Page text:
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The De Havilland Law - How One Woman stood up to the Hollywood System

By Alexander Reisfield


Olivia de Havilland’s legal victory over Warner Brothers in 1943 set a new precedent for labor relations in Hollywood. Not an isolated piece of litigation, the resulting law now is referred to by her name. It was the culmination of long struggle for actors in the studio system for representation and fair treatment under the law. Much of the work during Hollywood’s studio era was undertaken by women. They used their positions on screen both to appeal to their individual audiences. More than any other, the female star defined the pictures they performed in and the brand of the studios that employed them. Hollywood’s studio system bound stars like de Havilland contractually for a period of up to seven years, which was the legal limit at the time. This did not stop studios from abusing those legal limits through loopholes like the suspension clause. In 1943, the suspension clause was what Warner Brothers used to keep Olivia de Havilland beyond the seven calendar years she had worked for the studio. Actors rejoiced when the powerful suspension clause was declared unlawful by de Havilland’s suite. With the De Havilland Law, actors were entitled to independence that had previously be reserved for the lucky few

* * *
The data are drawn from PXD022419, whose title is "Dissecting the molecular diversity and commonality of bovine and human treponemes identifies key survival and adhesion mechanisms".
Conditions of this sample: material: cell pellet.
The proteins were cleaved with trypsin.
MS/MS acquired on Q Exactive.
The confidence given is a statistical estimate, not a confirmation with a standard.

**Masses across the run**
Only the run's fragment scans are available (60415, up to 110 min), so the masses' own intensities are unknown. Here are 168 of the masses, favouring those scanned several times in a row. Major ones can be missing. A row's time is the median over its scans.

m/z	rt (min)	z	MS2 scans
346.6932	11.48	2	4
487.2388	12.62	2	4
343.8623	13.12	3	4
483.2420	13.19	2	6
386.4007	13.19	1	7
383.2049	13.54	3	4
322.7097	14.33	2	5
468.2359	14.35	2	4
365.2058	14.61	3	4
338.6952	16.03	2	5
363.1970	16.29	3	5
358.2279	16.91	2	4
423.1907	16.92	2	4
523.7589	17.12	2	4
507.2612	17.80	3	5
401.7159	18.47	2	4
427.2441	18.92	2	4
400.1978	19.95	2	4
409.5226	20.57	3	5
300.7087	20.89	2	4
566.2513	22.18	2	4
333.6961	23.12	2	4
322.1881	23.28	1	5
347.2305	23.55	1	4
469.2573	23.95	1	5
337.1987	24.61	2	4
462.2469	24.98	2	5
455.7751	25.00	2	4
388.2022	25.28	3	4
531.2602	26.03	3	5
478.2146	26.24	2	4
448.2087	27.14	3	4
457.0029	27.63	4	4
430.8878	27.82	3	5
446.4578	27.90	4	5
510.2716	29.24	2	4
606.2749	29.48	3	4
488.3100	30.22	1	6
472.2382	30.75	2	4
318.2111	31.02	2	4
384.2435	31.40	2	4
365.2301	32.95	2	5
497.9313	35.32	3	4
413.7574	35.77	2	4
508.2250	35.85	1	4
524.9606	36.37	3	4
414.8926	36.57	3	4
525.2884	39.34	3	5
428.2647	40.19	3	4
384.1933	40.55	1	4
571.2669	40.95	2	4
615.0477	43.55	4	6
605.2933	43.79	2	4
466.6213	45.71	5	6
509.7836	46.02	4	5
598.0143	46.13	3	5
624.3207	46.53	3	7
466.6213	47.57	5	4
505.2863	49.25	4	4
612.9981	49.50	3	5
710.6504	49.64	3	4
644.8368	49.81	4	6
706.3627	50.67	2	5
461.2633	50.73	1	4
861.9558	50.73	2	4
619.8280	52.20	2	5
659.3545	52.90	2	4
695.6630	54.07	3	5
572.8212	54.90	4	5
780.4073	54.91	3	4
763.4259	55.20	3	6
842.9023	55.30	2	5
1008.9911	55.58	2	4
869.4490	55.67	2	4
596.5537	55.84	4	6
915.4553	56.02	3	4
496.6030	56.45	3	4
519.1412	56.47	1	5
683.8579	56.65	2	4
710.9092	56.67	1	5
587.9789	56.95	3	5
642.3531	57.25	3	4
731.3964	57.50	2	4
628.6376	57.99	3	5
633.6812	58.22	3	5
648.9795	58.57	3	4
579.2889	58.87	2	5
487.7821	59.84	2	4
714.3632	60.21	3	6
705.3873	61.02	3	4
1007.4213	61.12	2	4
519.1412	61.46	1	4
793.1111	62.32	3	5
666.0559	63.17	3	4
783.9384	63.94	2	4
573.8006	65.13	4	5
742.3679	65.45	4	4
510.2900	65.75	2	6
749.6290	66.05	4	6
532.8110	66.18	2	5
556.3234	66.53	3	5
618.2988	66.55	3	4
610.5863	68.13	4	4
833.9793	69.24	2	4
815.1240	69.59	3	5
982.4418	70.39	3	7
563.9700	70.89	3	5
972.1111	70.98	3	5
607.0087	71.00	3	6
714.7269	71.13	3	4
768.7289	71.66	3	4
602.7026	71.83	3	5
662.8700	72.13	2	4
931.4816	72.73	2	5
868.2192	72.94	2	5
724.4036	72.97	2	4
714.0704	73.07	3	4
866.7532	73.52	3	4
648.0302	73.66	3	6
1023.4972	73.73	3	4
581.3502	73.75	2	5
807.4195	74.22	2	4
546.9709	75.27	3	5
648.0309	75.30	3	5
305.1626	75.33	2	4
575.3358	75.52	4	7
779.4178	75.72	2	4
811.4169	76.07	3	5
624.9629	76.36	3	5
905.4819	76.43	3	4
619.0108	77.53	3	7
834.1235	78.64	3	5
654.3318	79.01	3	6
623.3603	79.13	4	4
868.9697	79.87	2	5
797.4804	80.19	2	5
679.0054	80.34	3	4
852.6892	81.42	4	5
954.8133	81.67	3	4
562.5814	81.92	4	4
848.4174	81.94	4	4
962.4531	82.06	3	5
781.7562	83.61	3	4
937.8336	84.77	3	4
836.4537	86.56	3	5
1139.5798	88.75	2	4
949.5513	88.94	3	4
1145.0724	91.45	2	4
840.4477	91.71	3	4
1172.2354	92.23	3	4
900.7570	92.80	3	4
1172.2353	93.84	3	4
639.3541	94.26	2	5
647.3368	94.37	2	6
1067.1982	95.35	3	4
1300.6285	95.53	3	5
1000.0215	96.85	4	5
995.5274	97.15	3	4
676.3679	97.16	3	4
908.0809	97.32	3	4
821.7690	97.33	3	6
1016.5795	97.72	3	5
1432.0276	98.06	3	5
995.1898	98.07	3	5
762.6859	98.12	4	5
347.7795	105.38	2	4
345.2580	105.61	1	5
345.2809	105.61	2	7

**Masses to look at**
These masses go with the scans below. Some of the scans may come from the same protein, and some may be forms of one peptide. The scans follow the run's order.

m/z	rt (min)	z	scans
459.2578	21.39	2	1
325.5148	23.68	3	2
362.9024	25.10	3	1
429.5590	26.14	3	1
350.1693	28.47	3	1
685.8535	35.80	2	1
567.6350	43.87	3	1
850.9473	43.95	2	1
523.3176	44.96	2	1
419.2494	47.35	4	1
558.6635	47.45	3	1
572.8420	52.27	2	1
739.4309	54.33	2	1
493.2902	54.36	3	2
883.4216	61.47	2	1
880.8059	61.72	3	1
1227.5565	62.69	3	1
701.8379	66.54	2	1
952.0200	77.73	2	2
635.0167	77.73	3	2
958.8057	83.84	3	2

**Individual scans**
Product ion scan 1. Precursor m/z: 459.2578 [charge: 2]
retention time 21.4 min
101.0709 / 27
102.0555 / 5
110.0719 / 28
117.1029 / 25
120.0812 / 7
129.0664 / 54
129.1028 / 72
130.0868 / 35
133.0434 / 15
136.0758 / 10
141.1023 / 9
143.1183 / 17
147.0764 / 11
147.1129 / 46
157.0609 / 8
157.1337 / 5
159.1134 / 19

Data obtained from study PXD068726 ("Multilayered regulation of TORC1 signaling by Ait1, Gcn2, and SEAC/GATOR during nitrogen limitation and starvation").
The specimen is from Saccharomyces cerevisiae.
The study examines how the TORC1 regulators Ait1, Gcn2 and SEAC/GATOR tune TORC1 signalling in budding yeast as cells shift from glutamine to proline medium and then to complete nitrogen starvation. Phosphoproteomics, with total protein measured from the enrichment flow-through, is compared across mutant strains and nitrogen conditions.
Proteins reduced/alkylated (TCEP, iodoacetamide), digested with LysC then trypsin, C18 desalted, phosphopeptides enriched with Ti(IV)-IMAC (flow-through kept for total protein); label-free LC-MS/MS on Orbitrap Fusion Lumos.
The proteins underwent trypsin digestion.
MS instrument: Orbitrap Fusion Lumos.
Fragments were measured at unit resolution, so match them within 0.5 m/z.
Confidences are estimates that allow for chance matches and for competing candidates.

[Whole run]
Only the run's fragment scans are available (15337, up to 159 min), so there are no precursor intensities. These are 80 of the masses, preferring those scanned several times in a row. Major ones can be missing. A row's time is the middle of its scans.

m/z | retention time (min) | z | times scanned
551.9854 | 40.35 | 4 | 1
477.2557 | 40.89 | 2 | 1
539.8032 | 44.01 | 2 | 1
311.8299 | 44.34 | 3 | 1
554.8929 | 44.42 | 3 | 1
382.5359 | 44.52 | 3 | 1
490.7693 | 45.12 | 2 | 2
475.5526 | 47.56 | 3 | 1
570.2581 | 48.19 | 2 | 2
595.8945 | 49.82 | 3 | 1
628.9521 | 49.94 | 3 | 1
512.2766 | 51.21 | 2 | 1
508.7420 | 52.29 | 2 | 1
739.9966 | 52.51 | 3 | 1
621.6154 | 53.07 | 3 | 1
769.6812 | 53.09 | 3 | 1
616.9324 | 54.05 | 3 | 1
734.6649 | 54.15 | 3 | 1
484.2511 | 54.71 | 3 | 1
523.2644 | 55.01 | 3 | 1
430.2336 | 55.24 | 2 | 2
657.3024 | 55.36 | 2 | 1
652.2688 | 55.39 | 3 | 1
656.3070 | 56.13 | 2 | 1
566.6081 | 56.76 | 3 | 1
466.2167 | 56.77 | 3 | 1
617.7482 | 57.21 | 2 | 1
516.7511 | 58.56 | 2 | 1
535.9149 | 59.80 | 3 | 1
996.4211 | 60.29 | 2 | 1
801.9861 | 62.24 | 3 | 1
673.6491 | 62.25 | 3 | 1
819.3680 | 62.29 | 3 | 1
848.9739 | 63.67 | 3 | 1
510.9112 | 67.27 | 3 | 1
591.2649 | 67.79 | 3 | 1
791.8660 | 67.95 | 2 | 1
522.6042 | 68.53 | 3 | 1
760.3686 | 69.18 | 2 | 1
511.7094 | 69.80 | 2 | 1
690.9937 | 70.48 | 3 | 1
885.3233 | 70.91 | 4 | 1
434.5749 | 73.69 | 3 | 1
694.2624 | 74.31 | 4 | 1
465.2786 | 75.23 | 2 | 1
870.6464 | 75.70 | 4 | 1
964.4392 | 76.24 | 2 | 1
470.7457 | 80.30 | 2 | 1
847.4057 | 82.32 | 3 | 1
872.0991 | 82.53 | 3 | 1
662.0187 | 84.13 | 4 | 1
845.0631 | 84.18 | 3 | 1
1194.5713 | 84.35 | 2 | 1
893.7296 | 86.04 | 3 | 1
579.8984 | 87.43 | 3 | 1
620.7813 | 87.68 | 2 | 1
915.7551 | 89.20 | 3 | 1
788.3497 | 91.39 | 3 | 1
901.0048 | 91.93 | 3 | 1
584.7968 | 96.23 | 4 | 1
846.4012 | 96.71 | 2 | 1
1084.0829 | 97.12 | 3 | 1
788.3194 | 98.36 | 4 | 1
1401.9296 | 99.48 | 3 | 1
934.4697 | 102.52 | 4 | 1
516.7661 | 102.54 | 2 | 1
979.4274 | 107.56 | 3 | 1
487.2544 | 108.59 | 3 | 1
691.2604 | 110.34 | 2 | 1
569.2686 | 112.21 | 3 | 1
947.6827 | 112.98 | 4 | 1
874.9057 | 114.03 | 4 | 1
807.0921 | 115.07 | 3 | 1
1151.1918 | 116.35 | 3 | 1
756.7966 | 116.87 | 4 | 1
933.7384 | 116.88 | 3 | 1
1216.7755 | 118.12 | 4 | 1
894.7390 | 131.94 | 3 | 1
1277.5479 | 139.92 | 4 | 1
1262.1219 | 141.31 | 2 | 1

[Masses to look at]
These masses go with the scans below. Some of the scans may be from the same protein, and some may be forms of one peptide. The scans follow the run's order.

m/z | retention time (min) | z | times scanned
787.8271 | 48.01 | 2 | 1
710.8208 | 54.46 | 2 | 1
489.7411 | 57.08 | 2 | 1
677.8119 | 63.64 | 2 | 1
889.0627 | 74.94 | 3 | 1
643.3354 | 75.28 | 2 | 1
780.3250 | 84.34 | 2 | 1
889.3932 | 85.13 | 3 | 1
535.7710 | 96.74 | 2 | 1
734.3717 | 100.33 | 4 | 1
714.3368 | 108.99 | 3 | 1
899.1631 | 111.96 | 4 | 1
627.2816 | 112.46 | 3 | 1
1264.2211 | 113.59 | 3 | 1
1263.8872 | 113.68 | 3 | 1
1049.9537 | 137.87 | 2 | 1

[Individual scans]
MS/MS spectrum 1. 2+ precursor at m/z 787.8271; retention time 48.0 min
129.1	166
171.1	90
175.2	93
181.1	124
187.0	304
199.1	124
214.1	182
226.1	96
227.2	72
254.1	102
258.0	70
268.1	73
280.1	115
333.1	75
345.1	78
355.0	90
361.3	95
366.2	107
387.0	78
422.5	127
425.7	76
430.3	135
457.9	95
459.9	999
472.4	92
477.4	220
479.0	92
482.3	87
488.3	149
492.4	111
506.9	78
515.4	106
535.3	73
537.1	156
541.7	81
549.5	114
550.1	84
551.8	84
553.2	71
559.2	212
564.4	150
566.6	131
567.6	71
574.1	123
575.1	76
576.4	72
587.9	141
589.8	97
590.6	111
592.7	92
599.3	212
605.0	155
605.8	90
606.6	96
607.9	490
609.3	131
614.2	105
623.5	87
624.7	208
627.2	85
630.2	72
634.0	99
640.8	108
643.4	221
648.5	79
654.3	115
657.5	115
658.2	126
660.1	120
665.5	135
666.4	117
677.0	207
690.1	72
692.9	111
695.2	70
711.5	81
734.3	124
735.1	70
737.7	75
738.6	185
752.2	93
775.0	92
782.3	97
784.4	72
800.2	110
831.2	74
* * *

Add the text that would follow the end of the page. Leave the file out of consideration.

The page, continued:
Topics: Cinema, Entertainment Law, Women\u27s History, Screen Actors, Labor RIghts, American Film Studies, Entertainment, Arts, and Sports Law, Film Production, History of Gender, Labor and Employment Law, Labor History, Law and Gender, Other Film and Media Studies, Screenwriting, Social History, United States History, Women\u27s History, Women\u27s Studies
Publisher: Scholarship @ Claremont
Year: 2018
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Provided by: Scholarship@Claremont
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